Scenery (Product Review)

My summary of Scenery before using it – Listening to an episode of the Greymatter podcast, I heard Maya Frai at Greylock Partners describe Scenery as a product that “is bringing much-needed disruption to video editing tools through a collaborative platform.” I therefore expect a tool that makes it easy to collaborate around video, similar to what products like Google Docs or Coda do for documentation.

Image Credit: Scenery

How does Scenery explain itself in the first minute? – “Make great videos together” is the main strap-line on the homepage of Scenery, followed by an explanation that “Scenery is a collaborative video editor on the web for teams to create, share, review and edit video projects.”

How does Scenery work? – Scenery is a canvas-based video creation and editing tool. Similar to digital collaboration tools like Miro and Figma you can invite teammates to contribute in real-time. The canvas is designed for users to create a storyboard, making it easy to create and move the different video scenes around.

Image Credit: Scenery

Scenery has a timeline feature where you can easily add scenes and play around with the sequencing. Using common software capabilities like drag and drop, Scenery wants to make the editing process as intuitive as possible.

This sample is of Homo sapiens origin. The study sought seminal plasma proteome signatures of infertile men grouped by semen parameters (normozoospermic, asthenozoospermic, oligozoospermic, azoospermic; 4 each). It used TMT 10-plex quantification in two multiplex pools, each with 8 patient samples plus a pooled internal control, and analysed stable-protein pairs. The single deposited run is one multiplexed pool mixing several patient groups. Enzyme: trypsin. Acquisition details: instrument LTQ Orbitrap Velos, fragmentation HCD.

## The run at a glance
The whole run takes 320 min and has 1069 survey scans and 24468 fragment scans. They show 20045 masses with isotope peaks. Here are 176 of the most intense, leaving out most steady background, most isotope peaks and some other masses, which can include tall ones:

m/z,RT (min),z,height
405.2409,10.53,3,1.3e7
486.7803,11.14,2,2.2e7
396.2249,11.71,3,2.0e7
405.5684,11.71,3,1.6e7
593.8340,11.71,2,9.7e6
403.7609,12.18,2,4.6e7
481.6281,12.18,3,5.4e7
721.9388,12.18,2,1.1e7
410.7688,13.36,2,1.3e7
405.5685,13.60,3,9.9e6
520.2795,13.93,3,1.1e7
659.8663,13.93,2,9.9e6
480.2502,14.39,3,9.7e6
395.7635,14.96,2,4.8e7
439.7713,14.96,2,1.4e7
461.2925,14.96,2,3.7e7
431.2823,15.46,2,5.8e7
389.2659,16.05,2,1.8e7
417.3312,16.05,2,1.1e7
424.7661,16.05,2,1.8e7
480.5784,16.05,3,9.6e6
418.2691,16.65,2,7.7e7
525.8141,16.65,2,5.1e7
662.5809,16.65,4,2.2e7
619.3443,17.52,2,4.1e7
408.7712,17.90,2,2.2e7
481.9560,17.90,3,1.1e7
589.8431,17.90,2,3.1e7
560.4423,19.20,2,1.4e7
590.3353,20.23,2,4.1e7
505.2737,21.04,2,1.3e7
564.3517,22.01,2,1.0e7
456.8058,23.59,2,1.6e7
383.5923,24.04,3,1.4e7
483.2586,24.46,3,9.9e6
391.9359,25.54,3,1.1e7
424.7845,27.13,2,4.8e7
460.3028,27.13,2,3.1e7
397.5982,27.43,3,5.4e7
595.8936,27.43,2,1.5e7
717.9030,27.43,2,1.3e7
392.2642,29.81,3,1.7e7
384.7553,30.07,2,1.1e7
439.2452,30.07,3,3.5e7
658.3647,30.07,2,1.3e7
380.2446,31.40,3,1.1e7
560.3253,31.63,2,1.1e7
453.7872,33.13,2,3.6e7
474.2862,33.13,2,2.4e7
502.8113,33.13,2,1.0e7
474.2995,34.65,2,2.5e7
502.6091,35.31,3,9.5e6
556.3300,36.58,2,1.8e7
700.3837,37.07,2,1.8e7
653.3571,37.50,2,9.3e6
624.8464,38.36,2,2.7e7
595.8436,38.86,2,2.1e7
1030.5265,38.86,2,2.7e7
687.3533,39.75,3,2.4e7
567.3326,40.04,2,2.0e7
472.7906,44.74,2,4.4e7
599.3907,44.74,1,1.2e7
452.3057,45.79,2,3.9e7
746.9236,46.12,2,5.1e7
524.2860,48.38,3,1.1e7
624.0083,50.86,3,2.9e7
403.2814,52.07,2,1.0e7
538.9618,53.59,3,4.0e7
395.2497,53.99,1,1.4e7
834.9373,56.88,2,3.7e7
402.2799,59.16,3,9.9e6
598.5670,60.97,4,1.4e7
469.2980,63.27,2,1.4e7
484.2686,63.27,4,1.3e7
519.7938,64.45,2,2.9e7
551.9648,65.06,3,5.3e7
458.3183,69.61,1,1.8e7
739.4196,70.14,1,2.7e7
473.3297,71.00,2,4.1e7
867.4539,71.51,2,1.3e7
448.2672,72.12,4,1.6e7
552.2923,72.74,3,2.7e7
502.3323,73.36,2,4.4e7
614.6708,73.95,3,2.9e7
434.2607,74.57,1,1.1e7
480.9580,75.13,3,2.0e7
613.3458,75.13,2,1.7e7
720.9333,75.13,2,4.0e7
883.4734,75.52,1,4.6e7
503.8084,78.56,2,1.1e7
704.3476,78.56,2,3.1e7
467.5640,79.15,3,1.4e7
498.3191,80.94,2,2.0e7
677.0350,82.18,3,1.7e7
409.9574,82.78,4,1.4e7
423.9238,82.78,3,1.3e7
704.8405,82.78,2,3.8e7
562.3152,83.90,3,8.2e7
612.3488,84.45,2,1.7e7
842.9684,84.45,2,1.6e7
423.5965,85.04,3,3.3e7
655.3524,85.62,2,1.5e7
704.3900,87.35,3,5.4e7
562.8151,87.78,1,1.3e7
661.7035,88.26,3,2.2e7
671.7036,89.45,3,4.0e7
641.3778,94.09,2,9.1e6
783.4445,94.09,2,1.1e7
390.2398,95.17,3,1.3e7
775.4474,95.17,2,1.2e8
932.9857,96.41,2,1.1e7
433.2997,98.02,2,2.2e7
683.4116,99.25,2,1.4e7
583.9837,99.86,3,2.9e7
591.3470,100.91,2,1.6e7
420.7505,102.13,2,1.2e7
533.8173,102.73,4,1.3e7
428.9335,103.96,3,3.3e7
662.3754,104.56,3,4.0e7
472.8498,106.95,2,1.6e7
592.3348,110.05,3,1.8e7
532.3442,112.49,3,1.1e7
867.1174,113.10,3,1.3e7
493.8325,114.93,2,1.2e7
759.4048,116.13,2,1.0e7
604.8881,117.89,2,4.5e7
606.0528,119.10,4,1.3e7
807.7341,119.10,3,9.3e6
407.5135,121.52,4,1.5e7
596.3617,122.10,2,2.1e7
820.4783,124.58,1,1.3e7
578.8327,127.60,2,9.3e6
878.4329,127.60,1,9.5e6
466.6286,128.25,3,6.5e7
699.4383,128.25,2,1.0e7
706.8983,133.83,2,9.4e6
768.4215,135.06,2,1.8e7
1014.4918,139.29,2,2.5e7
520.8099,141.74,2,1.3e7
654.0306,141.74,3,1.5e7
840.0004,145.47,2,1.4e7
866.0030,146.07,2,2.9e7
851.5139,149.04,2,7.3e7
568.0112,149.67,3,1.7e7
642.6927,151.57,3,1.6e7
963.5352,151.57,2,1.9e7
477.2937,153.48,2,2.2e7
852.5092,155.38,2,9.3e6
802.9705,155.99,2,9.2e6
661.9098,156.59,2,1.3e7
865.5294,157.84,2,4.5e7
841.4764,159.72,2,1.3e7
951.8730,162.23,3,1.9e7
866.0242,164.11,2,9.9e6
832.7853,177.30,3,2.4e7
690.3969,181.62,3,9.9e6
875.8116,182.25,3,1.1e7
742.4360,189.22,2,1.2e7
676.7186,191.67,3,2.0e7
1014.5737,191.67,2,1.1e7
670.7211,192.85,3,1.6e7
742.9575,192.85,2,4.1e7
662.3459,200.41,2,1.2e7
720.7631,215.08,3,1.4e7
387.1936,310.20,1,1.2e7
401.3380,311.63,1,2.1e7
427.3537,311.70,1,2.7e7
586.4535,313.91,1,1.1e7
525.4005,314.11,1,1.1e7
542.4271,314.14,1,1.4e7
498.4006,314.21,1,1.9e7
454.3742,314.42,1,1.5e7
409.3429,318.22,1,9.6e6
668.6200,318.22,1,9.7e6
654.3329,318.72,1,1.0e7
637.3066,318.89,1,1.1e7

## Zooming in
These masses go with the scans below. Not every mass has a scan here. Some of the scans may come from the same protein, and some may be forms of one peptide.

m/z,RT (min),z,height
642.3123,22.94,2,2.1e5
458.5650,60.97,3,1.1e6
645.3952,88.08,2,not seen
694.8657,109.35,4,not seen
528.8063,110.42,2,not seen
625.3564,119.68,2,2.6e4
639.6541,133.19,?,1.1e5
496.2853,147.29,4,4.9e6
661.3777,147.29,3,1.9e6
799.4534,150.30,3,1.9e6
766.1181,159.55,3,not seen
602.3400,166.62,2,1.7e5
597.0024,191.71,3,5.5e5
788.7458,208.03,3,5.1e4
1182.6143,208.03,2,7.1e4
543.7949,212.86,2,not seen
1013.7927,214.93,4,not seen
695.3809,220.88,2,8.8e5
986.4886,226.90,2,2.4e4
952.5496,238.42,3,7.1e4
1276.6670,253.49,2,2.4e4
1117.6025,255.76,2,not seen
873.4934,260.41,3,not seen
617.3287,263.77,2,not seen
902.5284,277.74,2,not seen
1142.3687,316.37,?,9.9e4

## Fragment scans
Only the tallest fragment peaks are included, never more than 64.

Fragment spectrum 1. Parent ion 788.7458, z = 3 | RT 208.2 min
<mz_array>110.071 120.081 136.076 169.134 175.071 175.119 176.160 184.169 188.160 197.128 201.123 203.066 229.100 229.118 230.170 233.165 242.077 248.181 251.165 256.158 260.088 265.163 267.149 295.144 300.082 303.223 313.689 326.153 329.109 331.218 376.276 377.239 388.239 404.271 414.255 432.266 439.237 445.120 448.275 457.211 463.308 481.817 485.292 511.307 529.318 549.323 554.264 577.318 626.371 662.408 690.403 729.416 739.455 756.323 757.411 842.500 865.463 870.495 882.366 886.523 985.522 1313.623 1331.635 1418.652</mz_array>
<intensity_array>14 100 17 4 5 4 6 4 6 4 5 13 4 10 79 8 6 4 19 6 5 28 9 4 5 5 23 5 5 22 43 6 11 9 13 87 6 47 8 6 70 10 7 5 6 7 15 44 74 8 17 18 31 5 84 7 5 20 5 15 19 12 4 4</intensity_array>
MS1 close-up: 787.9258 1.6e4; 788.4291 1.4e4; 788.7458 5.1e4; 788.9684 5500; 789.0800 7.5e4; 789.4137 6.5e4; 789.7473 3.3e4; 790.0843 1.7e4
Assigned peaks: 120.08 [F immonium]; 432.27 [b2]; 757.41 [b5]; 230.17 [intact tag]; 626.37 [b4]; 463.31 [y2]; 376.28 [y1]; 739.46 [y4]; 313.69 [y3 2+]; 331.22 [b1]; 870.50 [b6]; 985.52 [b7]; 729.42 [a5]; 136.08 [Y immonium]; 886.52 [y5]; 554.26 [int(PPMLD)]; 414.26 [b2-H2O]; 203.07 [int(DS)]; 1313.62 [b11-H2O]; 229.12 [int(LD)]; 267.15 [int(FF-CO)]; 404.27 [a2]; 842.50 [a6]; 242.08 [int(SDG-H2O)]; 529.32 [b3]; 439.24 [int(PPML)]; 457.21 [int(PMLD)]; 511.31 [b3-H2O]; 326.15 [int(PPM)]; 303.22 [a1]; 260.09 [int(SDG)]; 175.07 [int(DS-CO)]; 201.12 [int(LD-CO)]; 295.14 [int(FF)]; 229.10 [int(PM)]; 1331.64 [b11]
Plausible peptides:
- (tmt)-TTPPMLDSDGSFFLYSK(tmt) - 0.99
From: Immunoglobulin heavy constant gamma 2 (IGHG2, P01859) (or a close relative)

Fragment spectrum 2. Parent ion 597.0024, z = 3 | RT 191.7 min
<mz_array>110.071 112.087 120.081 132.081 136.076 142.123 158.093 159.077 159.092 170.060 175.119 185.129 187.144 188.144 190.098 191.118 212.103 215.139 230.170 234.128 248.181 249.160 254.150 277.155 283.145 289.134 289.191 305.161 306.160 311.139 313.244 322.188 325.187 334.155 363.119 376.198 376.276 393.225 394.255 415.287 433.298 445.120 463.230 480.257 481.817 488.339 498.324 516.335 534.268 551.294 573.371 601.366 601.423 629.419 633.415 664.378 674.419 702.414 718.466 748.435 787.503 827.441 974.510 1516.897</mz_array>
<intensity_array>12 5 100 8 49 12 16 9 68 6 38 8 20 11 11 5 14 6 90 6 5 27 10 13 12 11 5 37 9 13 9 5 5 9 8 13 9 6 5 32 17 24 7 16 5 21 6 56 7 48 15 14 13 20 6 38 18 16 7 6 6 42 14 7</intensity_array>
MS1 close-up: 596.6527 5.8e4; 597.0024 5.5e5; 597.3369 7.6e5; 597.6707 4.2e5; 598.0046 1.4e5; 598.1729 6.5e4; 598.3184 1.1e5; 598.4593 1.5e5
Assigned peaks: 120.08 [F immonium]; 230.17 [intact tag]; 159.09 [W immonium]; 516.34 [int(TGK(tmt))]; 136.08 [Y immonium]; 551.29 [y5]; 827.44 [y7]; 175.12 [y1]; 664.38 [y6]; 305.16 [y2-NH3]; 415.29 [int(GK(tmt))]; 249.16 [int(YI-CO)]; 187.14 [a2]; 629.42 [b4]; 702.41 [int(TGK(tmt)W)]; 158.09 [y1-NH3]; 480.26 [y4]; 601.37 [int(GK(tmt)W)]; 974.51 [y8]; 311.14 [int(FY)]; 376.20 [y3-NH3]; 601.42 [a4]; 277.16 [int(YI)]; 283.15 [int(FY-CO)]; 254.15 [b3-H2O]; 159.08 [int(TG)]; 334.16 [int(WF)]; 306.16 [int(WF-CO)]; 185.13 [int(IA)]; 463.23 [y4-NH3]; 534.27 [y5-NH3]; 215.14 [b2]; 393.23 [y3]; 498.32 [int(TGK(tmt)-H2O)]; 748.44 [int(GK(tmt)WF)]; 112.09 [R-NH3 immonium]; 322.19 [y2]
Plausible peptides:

Image Credit: Scenery

I’m particularly interested in the collaborative features of Scenery and I like the functionality that enables people to review versions and leave feedback instantly.

Image Credit: Scenery
Image Credit: Scenery

Did Scenery deliver on my expectations? – Yes. I can see a clear link between the Scenery product and its intended use cases. For example, agencies and production houses can use Scenery to easily show and work with their clients. Similarly, client reviews are now instant and easy to act upon.

Main learning point: Scenery aims to make video production easier and more collaborative. Scenery’s collaborative features feel like its main differentiator, enabling real-time content collaboration, similar to what we’ve become used to with tools like Figma and Miro.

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